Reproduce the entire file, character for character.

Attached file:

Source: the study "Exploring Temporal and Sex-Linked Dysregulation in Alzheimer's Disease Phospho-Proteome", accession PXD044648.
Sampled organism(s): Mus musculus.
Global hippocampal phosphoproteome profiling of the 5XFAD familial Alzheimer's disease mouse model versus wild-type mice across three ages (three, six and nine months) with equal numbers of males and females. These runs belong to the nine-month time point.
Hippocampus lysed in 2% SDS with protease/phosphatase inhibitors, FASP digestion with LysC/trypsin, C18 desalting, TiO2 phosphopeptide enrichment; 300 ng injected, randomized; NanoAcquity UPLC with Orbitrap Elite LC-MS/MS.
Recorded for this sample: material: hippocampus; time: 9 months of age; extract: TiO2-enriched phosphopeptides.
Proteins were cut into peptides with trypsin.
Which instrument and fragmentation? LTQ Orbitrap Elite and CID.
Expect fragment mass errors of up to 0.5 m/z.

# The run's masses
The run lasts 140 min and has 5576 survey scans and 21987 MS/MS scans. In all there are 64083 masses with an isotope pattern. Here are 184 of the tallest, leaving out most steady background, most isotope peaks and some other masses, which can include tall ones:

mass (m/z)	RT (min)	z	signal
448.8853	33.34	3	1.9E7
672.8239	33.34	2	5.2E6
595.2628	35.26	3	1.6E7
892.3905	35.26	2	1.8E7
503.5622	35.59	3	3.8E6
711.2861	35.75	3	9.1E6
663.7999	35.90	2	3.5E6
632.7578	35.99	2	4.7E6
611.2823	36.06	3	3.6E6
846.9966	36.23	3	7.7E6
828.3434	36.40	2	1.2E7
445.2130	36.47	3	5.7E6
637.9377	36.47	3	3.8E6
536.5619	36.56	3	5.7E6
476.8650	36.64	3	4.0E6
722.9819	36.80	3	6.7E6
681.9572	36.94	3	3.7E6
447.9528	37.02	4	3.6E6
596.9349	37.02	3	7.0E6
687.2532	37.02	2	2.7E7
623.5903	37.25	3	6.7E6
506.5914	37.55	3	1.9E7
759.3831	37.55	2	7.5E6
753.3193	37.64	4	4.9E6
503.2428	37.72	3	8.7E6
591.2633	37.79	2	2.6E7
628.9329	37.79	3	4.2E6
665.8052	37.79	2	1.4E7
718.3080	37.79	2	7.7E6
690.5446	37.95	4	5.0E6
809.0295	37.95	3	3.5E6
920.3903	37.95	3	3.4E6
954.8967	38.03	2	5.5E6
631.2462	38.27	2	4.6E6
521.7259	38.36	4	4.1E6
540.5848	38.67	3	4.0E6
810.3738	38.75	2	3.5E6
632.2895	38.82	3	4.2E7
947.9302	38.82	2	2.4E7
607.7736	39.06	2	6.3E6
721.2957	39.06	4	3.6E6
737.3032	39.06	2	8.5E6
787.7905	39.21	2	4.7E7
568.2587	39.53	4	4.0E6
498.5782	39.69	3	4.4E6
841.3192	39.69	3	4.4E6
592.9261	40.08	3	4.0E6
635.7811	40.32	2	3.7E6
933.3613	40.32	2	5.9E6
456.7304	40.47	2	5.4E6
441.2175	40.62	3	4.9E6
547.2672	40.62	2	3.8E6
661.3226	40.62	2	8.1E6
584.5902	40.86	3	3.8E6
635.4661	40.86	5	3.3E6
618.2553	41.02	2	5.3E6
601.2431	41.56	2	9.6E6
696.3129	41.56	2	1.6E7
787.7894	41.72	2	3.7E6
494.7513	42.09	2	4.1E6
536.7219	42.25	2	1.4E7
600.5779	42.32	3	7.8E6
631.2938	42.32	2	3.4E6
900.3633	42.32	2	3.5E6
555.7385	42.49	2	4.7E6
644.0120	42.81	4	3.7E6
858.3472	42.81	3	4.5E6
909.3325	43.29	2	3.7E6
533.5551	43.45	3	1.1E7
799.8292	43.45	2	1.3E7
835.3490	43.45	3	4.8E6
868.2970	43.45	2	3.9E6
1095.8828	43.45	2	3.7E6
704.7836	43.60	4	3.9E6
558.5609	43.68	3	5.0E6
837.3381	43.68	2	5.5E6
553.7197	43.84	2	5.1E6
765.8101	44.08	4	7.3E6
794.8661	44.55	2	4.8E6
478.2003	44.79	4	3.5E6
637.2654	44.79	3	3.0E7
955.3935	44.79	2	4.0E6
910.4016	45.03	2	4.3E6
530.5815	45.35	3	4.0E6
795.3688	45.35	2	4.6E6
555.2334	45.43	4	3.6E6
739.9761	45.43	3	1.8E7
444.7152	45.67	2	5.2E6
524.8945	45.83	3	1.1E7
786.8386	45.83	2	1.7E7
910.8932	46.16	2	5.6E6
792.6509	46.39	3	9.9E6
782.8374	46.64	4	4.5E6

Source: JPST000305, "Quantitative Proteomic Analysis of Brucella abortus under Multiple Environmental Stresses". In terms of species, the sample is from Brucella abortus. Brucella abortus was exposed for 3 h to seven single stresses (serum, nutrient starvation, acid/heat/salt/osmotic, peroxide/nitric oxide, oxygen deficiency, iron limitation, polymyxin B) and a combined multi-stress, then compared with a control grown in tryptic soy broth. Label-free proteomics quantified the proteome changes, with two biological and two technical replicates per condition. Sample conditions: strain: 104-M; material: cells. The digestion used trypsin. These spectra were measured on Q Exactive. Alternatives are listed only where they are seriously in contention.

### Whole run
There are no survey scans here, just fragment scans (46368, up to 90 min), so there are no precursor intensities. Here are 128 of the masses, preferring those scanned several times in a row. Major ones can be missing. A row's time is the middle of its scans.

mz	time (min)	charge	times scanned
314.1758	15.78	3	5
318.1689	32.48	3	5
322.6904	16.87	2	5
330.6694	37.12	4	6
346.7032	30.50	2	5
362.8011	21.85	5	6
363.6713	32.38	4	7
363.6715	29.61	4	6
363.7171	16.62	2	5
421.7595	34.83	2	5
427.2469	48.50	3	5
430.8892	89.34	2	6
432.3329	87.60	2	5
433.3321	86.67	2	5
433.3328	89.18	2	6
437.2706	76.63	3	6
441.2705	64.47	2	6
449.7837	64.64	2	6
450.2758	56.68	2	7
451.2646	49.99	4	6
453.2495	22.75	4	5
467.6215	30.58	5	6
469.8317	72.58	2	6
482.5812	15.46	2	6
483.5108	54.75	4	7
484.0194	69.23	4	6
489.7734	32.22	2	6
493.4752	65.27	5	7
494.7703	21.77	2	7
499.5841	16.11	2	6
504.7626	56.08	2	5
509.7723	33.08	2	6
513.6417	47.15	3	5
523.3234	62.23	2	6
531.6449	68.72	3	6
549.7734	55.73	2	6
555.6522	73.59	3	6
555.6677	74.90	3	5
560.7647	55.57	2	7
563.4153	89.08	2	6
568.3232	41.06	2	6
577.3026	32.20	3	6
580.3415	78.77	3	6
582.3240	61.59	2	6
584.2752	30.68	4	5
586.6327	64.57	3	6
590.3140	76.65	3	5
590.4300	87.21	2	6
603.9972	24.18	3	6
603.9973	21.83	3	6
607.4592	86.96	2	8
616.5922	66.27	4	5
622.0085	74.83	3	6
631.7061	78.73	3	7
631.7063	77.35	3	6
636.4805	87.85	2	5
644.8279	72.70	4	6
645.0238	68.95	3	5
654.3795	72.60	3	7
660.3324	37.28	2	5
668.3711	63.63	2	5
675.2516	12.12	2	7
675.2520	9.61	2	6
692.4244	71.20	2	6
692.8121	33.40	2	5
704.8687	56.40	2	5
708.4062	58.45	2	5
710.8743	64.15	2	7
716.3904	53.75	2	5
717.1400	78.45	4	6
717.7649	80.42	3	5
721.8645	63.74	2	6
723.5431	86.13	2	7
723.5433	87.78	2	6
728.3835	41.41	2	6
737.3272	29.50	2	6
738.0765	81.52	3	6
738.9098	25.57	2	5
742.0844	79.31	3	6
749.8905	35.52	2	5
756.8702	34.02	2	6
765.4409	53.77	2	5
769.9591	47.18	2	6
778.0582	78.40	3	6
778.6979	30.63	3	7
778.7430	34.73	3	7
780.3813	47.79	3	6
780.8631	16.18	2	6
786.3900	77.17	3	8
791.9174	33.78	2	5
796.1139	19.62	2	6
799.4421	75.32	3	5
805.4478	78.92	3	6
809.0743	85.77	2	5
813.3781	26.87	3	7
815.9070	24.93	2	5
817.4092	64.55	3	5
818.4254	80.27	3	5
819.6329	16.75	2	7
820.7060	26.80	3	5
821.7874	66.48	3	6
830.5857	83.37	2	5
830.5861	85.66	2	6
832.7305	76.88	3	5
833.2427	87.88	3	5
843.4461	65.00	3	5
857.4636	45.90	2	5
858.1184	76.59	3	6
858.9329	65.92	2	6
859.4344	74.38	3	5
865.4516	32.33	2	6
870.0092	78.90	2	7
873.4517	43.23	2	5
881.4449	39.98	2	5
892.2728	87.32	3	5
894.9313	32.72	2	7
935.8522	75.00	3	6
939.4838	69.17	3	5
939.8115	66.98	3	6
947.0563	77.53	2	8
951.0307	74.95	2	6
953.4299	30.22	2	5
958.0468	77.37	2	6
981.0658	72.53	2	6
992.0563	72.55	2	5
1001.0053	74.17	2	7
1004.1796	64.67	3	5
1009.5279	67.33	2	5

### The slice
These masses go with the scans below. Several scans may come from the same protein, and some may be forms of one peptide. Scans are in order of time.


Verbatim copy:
Source: the study "Exploring Temporal and Sex-Linked Dysregulation in Alzheimer's Disease Phospho-Proteome", accession PXD044648.
Sampled organism(s): Mus musculus.
Global hippocampal phosphoproteome profiling of the 5XFAD familial Alzheimer's disease mouse model versus wild-type mice across three ages (three, six and nine months) with equal numbers of males and females. These runs belong to the nine-month time point.
Hippocampus lysed in 2% SDS with protease/phosphatase inhibitors, FASP digestion with LysC/trypsin, C18 desalting, TiO2 phosphopeptide enrichment; 300 ng injected, randomized; NanoAcquity UPLC with Orbitrap Elite LC-MS/MS.
Recorded for this sample: material: hippocampus; time: 9 months of age; extract: TiO2-enriched phosphopeptides.
Proteins were cut into peptides with trypsin.
Which instrument and fragmentation? LTQ Orbitrap Elite and CID.
Expect fragment mass errors of up to 0.5 m/z.

# The run's masses
The run lasts 140 min and has 5576 survey scans and 21987 MS/MS scans. In all there are 64083 masses with an isotope pattern. Here are 184 of the tallest, leaving out most steady background, most isotope peaks and some other masses, which can include tall ones:

mass (m/z)	RT (min)	z	signal
448.8853	33.34	3	1.9E7
672.8239	33.34	2	5.2E6
595.2628	35.26	3	1.6E7
892.3905	35.26	2	1.8E7
503.5622	35.59	3	3.8E6
711.2861	35.75	3	9.1E6
663.7999	35.90	2	3.5E6
632.7578	35.99	2	4.7E6
611.2823	36.06	3	3.6E6
846.9966	36.23	3	7.7E6
828.3434	36.40	2	1.2E7
445.2130	36.47	3	5.7E6
637.9377	36.47	3	3.8E6
536.5619	36.56	3	5.7E6
476.8650	36.64	3	4.0E6
722.9819	36.80	3	6.7E6
681.9572	36.94	3	3.7E6
447.9528	37.02	4	3.6E6
596.9349	37.02	3	7.0E6
687.2532	37.02	2	2.7E7
623.5903	37.25	3	6.7E6
506.5914	37.55	3	1.9E7
759.3831	37.55	2	7.5E6
753.3193	37.64	4	4.9E6
503.2428	37.72	3	8.7E6
591.2633	37.79	2	2.6E7
628.9329	37.79	3	4.2E6
665.8052	37.79	2	1.4E7
718.3080	37.79	2	7.7E6
690.5446	37.95	4	5.0E6
809.0295	37.95	3	3.5E6
920.3903	37.95	3	3.4E6
954.8967	38.03	2	5.5E6
631.2462	38.27	2	4.6E6
521.7259	38.36	4	4.1E6
540.5848	38.67	3	4.0E6
810.3738	38.75	2	3.5E6
632.2895	38.82	3	4.2E7
947.9302	38.82	2	2.4E7
607.7736	39.06	2	6.3E6
721.2957	39.06	4	3.6E6
737.3032	39.06	2	8.5E6
787.7905	39.21	2	4.7E7
568.2587	39.53	4	4.0E6
498.5782	39.69	3	4.4E6
841.3192	39.69	3	4.4E6
592.9261	40.08	3	4.0E6
635.7811	40.32	2	3.7E6
933.3613	40.32	2	5.9E6
456.7304	40.47	2	5.4E6
441.2175	40.62	3	4.9E6
547.2672	40.62	2	3.8E6
661.3226	40.62	2	8.1E6
584.5902	40.86	3	3.8E6
635.4661	40.86	5	3.3E6
618.2553	41.02	2	5.3E6
601.2431	41.56	2	9.6E6
696.3129	41.56	2	1.6E7
787.7894	41.72	2	3.7E6
494.7513	42.09	2	4.1E6
536.7219	42.25	2	1.4E7
600.5779	42.32	3	7.8E6
631.2938	42.32	2	3.4E6
900.3633	42.32	2	3.5E6
555.7385	42.49	2	4.7E6
644.0120	42.81	4	3.7E6
858.3472	42.81	3	4.5E6
909.3325	43.29	2	3.7E6
533.5551	43.45	3	1.1E7
799.8292	43.45	2	1.3E7
835.3490	43.45	3	4.8E6
868.2970	43.45	2	3.9E6
1095.8828	43.45	2	3.7E6
704.7836	43.60	4	3.9E6
558.5609	43.68	3	5.0E6
837.3381	43.68	2	5.5E6
553.7197	43.84	2	5.1E6
765.8101	44.08	4	7.3E6
794.8661	44.55	2	4.8E6
478.2003	44.79	4	3.5E6
637.2654	44.79	3	3.0E7
955.3935	44.79	2	4.0E6
910.4016	45.03	2	4.3E6
530.5815	45.35	3	4.0E6
795.3688	45.35	2	4.6E6
555.2334	45.43	4	3.6E6
739.9761	45.43	3	1.8E7
444.7152	45.67	2	5.2E6
524.8945	45.83	3	1.1E7
786.8386	45.83	2	1.7E7
910.8932	46.16	2	5.6E6
792.6509	46.39	3	9.9E6
782.8374	46.64	4	4.5E6

Source: JPST000305, "Quantitative Proteomic Analysis of Brucella abortus under Multiple Environmental Stresses". In terms of species, the sample is from Brucella abortus. Brucella abortus was exposed for 3 h to seven single stresses (serum, nutrient starvation, acid/heat/salt/osmotic, peroxide/nitric oxide, oxygen deficiency, iron limitation, polymyxin B) and a combined multi-stress, then compared with a control grown in tryptic soy broth. Label-free proteomics quantified the proteome changes, with two biological and two technical replicates per condition. Sample conditions: strain: 104-M; material: cells. The digestion used trypsin. These spectra were measured on Q Exactive. Alternatives are listed only where they are seriously in contention.

### Whole run
There are no survey scans here, just fragment scans (46368, up to 90 min), so there are no precursor intensities. Here are 128 of the masses, preferring those scanned several times in a row. Major ones can be missing. A row's time is the middle of its scans.

mz	time (min)	charge	times scanned
314.1758	15.78	3	5
318.1689	32.48	3	5
322.6904	16.87	2	5
330.6694	37.12	4	6
346.7032	30.50	2	5
362.8011	21.85	5	6
363.6713	32.38	4	7
363.6715	29.61	4	6
363.7171	16.62	2	5
421.7595	34.83	2	5
427.2469	48.50	3	5
430.8892	89.34	2	6
432.3329	87.60	2	5
433.3321	86.67	2	5
433.3328	89.18	2	6
437.2706	76.63	3	6
441.2705	64.47	2	6
449.7837	64.64	2	6
450.2758	56.68	2	7
451.2646	49.99	4	6
453.2495	22.75	4	5
467.6215	30.58	5	6
469.8317	72.58	2	6
482.5812	15.46	2	6
483.5108	54.75	4	7
484.0194	69.23	4	6
489.7734	32.22	2	6
493.4752	65.27	5	7
494.7703	21.77	2	7
499.5841	16.11	2	6
504.7626	56.08	2	5
509.7723	33.08	2	6
513.6417	47.15	3	5
523.3234	62.23	2	6
531.6449	68.72	3	6
549.7734	55.73	2	6
555.6522	73.59	3	6
555.6677	74.90	3	5
560.7647	55.57	2	7
563.4153	89.08	2	6
568.3232	41.06	2	6
577.3026	32.20	3	6
580.3415	78.77	3	6
582.3240	61.59	2	6
584.2752	30.68	4	5
586.6327	64.57	3	6
590.3140	76.65	3	5
590.4300	87.21	2	6
603.9972	24.18	3	6
603.9973	21.83	3	6
607.4592	86.96	2	8
616.5922	66.27	4	5
622.0085	74.83	3	6
631.7061	78.73	3	7
631.7063	77.35	3	6
636.4805	87.85	2	5
644.8279	72.70	4	6
645.0238	68.95	3	5
654.3795	72.60	3	7
660.3324	37.28	2	5
668.3711	63.63	2	5
675.2516	12.12	2	7
675.2520	9.61	2	6
692.4244	71.20	2	6
692.8121	33.40	2	5
704.8687	56.40	2	5
708.4062	58.45	2	5
710.8743	64.15	2	7
716.3904	53.75	2	5
717.1400	78.45	4	6
717.7649	80.42	3	5
721.8645	63.74	2	6
723.5431	86.13	2	7
723.5433	87.78	2	6
728.3835	41.41	2	6
737.3272	29.50	2	6
738.0765	81.52	3	6
738.9098	25.57	2	5
742.0844	79.31	3	6
749.8905	35.52	2	5
756.8702	34.02	2	6
765.4409	53.77	2	5
769.9591	47.18	2	6
778.0582	78.40	3	6
778.6979	30.63	3	7
778.7430	34.73	3	7
780.3813	47.79	3	6
780.8631	16.18	2	6
786.3900	77.17	3	8
791.9174	33.78	2	5
796.1139	19.62	2	6
799.4421	75.32	3	5
805.4478	78.92	3	6
809.0743	85.77	2	5
813.3781	26.87	3	7
815.9070	24.93	2	5
817.4092	64.55	3	5
818.4254	80.27	3	5
819.6329	16.75	2	7
820.7060	26.80	3	5
821.7874	66.48	3	6
830.5857	83.37	2	5
830.5861	85.66	2	6
832.7305	76.88	3	5
833.2427	87.88	3	5
843.4461	65.00	3	5
857.4636	45.90	2	5
858.1184	76.59	3	6
858.9329	65.92	2	6
859.4344	74.38	3	5
865.4516	32.33	2	6
870.0092	78.90	2	7
873.4517	43.23	2	5
881.4449	39.98	2	5
892.2728	87.32	3	5
894.9313	32.72	2	7
935.8522	75.00	3	6
939.4838	69.17	3	5
939.8115	66.98	3	6
947.0563	77.53	2	8
951.0307	74.95	2	6
953.4299	30.22	2	5
958.0468	77.37	2	6
981.0658	72.53	2	6
992.0563	72.55	2	5
1001.0053	74.17	2	7
1004.1796	64.67	3	5
1009.5279	67.33	2	5

### The slice
These masses go with the scans below. Several scans may come from the same protein, and some may be forms of one peptide. Scans are in order of time.